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10th Sunday after Pentecost
Exodus 24:3-11


Infamous Atheist and author of the book “The God Delusion,” Richard Dawkins; is quoted in that book as saying this: “Yahweh: “The God of the Old Testament is arguably the most unpleasant character in all fiction: jealous and proud of it; a petty, unjust, unforgiving control-freak; a vindictive, bloodthirsty ethnic cleanser, a misogynistic, homophobic, racist, infanticidal, genocidal, filicidal, pestilential, megalomaniacal, sadomasochistic, capriciously malevolent bully.”

Perhaps you’ve had friends or family members who’ve made similar remarks about God in the OT?  Perhaps we’ve even wondered at the God that we see in the OT from time to time.  Perhaps we’ve wondered why the OT seems to be so violent or why the OT seems to have so much blood in it.  I know I have.  Even in the text for today, we hear of those young bulls being sacrificed.  And if you let your mind ponder the logistics of that – it can make your stomach turn.  Indeed, there is a lot of blood in the OT!  Indeed, worship in in general in the OT was an altogether noisy, somewhat terrifying, possibly traumatic and bloody affair.  At times, for many of us it is difficult to see a connection between the Lord in the NT and the Lord in the OT –

In the Word of God from Exodus this week, the Holy Spirit helps us to clearly see that connection.  He helps us to see the heart of God, our immovable, unchanging from everlasting to everlasting covenant God.  In this text from the OT We clearly see our same covenant God: by his Word and by the Sacrament.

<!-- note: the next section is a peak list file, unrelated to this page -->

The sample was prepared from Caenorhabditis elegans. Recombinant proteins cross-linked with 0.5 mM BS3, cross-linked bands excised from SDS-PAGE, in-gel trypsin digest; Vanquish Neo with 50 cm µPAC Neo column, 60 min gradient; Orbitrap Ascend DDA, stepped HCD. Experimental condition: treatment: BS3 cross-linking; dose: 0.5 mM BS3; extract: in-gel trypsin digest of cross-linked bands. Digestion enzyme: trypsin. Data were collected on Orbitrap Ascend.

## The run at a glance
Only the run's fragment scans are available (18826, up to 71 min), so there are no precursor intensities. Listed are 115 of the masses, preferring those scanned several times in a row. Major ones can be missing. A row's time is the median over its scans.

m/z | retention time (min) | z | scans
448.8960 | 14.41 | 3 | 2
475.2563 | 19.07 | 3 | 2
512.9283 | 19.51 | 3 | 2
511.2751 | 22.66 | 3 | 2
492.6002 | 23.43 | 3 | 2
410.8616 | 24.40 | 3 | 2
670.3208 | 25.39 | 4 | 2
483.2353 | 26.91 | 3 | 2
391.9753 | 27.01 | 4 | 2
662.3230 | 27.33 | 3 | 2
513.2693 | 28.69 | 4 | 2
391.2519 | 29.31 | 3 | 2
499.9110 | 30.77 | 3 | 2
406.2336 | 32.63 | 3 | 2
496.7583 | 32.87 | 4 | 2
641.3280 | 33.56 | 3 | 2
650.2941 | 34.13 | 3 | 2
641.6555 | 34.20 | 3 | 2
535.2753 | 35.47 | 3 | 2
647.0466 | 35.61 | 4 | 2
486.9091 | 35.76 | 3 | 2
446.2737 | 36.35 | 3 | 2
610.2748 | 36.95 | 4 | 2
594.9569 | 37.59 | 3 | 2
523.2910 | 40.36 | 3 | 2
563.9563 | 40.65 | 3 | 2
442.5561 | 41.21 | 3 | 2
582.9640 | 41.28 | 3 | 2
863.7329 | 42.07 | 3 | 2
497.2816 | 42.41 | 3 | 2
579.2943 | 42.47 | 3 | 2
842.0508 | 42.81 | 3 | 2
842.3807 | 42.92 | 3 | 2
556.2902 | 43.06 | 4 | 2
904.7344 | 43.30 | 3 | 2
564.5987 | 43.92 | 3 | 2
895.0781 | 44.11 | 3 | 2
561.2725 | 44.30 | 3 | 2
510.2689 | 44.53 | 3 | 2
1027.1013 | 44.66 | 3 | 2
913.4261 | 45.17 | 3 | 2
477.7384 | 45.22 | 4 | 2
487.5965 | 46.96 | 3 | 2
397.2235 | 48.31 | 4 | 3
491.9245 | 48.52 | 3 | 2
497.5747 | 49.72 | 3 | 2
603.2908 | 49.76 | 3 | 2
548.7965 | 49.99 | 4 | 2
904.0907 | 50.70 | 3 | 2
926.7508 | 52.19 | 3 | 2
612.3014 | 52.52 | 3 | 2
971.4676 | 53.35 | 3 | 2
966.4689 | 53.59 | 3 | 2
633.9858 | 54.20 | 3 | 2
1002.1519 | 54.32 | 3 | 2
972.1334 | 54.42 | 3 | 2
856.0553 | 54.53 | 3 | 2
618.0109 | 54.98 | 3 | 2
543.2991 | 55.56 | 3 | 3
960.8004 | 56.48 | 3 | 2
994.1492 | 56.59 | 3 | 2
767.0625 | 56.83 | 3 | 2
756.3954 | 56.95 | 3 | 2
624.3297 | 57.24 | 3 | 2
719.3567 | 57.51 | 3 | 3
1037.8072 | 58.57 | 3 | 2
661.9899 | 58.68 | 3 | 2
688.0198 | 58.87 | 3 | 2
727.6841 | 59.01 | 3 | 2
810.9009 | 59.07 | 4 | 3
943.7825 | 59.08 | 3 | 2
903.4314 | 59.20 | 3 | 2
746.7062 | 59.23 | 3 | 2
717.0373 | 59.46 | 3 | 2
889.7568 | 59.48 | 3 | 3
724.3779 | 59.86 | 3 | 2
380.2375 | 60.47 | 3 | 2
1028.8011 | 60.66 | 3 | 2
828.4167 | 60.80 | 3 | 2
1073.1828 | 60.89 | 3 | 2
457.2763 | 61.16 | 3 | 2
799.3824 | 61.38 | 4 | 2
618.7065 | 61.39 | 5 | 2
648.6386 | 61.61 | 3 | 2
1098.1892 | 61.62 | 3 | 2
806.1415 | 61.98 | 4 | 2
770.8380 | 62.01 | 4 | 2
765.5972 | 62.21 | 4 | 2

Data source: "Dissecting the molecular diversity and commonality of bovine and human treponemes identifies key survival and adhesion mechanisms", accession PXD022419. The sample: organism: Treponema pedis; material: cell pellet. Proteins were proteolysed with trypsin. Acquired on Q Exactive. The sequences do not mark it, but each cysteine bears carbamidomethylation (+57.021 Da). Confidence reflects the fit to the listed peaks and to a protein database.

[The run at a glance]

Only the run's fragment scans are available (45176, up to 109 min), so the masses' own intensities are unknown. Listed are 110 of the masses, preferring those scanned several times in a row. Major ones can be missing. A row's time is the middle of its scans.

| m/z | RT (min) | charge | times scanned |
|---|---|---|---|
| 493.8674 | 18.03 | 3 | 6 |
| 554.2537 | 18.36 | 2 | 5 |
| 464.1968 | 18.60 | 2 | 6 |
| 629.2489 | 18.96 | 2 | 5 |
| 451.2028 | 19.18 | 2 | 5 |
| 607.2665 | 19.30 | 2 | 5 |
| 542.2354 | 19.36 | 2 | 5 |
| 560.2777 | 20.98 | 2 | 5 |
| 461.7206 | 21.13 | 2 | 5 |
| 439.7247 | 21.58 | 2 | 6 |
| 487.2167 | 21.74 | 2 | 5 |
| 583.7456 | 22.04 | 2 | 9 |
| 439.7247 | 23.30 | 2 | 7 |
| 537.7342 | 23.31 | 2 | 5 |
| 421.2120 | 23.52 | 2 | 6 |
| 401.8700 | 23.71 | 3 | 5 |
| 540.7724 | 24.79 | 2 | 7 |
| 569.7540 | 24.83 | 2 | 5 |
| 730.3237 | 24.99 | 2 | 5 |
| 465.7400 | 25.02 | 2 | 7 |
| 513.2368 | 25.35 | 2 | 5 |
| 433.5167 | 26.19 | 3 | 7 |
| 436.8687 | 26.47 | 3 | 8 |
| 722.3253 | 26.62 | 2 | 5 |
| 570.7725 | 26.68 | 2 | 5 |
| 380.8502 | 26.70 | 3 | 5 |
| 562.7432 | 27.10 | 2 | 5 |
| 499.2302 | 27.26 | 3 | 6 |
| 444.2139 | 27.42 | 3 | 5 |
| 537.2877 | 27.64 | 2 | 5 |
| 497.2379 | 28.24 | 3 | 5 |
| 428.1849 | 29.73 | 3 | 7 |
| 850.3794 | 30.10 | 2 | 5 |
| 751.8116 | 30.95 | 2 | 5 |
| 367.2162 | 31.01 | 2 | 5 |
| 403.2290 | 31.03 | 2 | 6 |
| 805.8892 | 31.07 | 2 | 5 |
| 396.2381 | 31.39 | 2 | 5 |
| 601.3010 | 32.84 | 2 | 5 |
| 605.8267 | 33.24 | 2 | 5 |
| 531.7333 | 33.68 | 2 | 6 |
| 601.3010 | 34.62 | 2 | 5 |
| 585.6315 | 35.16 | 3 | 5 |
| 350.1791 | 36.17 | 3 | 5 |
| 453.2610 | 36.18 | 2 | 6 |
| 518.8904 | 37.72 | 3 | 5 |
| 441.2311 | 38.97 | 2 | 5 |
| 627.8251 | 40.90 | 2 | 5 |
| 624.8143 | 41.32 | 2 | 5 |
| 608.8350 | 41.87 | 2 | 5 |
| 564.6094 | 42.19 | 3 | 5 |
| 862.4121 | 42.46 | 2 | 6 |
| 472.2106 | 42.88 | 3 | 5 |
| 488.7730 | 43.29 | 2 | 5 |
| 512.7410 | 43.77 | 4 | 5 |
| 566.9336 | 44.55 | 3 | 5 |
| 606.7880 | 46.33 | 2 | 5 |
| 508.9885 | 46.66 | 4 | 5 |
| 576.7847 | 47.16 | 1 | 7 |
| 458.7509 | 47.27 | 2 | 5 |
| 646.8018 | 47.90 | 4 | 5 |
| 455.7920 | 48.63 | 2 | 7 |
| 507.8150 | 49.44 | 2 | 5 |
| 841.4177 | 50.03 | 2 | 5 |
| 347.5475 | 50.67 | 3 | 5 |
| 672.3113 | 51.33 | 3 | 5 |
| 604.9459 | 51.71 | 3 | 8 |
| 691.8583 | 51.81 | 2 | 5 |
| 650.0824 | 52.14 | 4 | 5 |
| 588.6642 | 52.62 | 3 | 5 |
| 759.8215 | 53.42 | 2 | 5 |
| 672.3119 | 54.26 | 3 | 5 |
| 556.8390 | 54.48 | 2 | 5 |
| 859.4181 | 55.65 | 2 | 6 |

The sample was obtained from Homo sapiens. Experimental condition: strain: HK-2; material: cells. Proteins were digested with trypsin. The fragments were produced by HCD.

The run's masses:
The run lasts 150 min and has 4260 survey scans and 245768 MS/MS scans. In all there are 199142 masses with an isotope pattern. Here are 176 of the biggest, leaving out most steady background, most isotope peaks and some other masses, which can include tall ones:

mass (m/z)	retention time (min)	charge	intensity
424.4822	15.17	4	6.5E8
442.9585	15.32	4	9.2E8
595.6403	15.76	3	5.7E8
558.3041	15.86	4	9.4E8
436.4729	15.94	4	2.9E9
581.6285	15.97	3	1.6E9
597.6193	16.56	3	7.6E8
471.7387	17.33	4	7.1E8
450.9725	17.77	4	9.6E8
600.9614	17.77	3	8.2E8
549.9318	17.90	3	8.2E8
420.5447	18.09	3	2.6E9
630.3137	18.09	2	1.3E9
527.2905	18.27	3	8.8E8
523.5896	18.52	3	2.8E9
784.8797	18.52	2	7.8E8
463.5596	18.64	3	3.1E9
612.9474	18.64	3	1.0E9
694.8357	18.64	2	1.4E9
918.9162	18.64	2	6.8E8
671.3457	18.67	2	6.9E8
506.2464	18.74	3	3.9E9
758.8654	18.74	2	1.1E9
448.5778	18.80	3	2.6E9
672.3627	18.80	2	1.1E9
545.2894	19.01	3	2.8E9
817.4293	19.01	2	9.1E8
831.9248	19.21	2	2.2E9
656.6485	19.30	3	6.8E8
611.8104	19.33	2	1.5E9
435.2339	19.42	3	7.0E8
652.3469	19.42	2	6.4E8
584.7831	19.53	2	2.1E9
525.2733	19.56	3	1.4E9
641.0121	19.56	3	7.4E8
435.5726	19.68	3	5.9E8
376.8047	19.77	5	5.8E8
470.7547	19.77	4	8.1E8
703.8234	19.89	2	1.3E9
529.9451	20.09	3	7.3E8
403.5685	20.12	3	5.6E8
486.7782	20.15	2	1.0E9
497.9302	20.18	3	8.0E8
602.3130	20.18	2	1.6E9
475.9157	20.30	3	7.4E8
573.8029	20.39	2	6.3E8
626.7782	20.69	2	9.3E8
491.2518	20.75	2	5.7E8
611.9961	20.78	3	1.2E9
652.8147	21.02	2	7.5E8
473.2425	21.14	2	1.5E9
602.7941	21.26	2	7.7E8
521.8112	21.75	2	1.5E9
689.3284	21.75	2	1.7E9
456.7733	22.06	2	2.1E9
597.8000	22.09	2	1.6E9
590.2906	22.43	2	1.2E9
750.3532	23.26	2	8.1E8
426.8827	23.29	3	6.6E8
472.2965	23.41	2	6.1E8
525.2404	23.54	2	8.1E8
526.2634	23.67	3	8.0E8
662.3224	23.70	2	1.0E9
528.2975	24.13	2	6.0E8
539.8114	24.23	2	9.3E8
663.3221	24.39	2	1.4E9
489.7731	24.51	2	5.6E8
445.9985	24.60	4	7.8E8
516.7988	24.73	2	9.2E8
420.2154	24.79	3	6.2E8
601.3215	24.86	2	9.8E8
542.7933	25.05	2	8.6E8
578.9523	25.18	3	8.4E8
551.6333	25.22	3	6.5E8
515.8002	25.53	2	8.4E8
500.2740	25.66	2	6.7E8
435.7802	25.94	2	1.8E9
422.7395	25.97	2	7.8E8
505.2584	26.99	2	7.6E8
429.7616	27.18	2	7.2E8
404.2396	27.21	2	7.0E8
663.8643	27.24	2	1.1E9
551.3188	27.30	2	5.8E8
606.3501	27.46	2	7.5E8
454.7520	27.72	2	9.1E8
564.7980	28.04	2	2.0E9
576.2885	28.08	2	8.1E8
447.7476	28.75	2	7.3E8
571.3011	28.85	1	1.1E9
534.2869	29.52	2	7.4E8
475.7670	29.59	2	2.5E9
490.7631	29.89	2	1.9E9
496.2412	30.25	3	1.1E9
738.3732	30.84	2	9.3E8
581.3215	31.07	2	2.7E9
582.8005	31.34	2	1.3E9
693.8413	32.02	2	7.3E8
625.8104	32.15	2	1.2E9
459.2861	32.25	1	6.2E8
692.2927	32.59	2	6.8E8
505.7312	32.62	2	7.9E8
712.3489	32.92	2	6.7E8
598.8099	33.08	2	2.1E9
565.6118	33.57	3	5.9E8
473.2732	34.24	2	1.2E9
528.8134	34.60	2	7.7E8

Anyway, speaking of terrifying, shocking traumatic things… If you were an Israelite standing there in that mass of humanity 2 million strong, camped out before Mt. Sinai, what you and your neighbors saw would’ve made you break out in a sweat and divert your eyes, and cower down in fear.  The mountain was covered in fire, thunder, lightening and smoke and the ground shook.  If God were to open his mouth to speak you knew for sure that the whole of Israel would wither and die right there at the foot of that mountain. This was the almighty. The hand of God, the creator of the universe himself resting his presence upon that mountain – of that there was no doubt.

Part I: By His Word


Why did the Lord give the Israelites such a terrifying display?  Why would he appear horrible, wrathful, and angry?  Why would he be unapproachable, save by one man, Moses? This hardly seems like the covenant God of free and faithful grace!  Why didn’t God just take them as they were and love them as they were?

It’s because the Israelites had no inkling, no bearing on what it meant to be the chosen people of a Holy God.  They were mortal, he was not.  They were fickle, he was not.  They were sinful, and he was not.  By nature, sinful mankind has no business approaching a perfect and holy God.

God was showing them his wrath and anger at sin.  They needed this terrifying display lest they think that there was some way to approach him on their own worth or merit.

Yet, God is driven by an insatiable love.  A love that has ever sought to overcome that massive divide between sin and holiness.  Enter the Covenant – that binding agreement to allow the LORD almighty to dwell with his people.  And where does it all start?  It begins with his promise, his Word to his people.

Moses returns from speaking to the Lord and, Moses went and told the people all the Lord’s words and laws, they responded with one voice, “Everything the Lord has said we will do.” Moses then wrote down everything the Lord had said.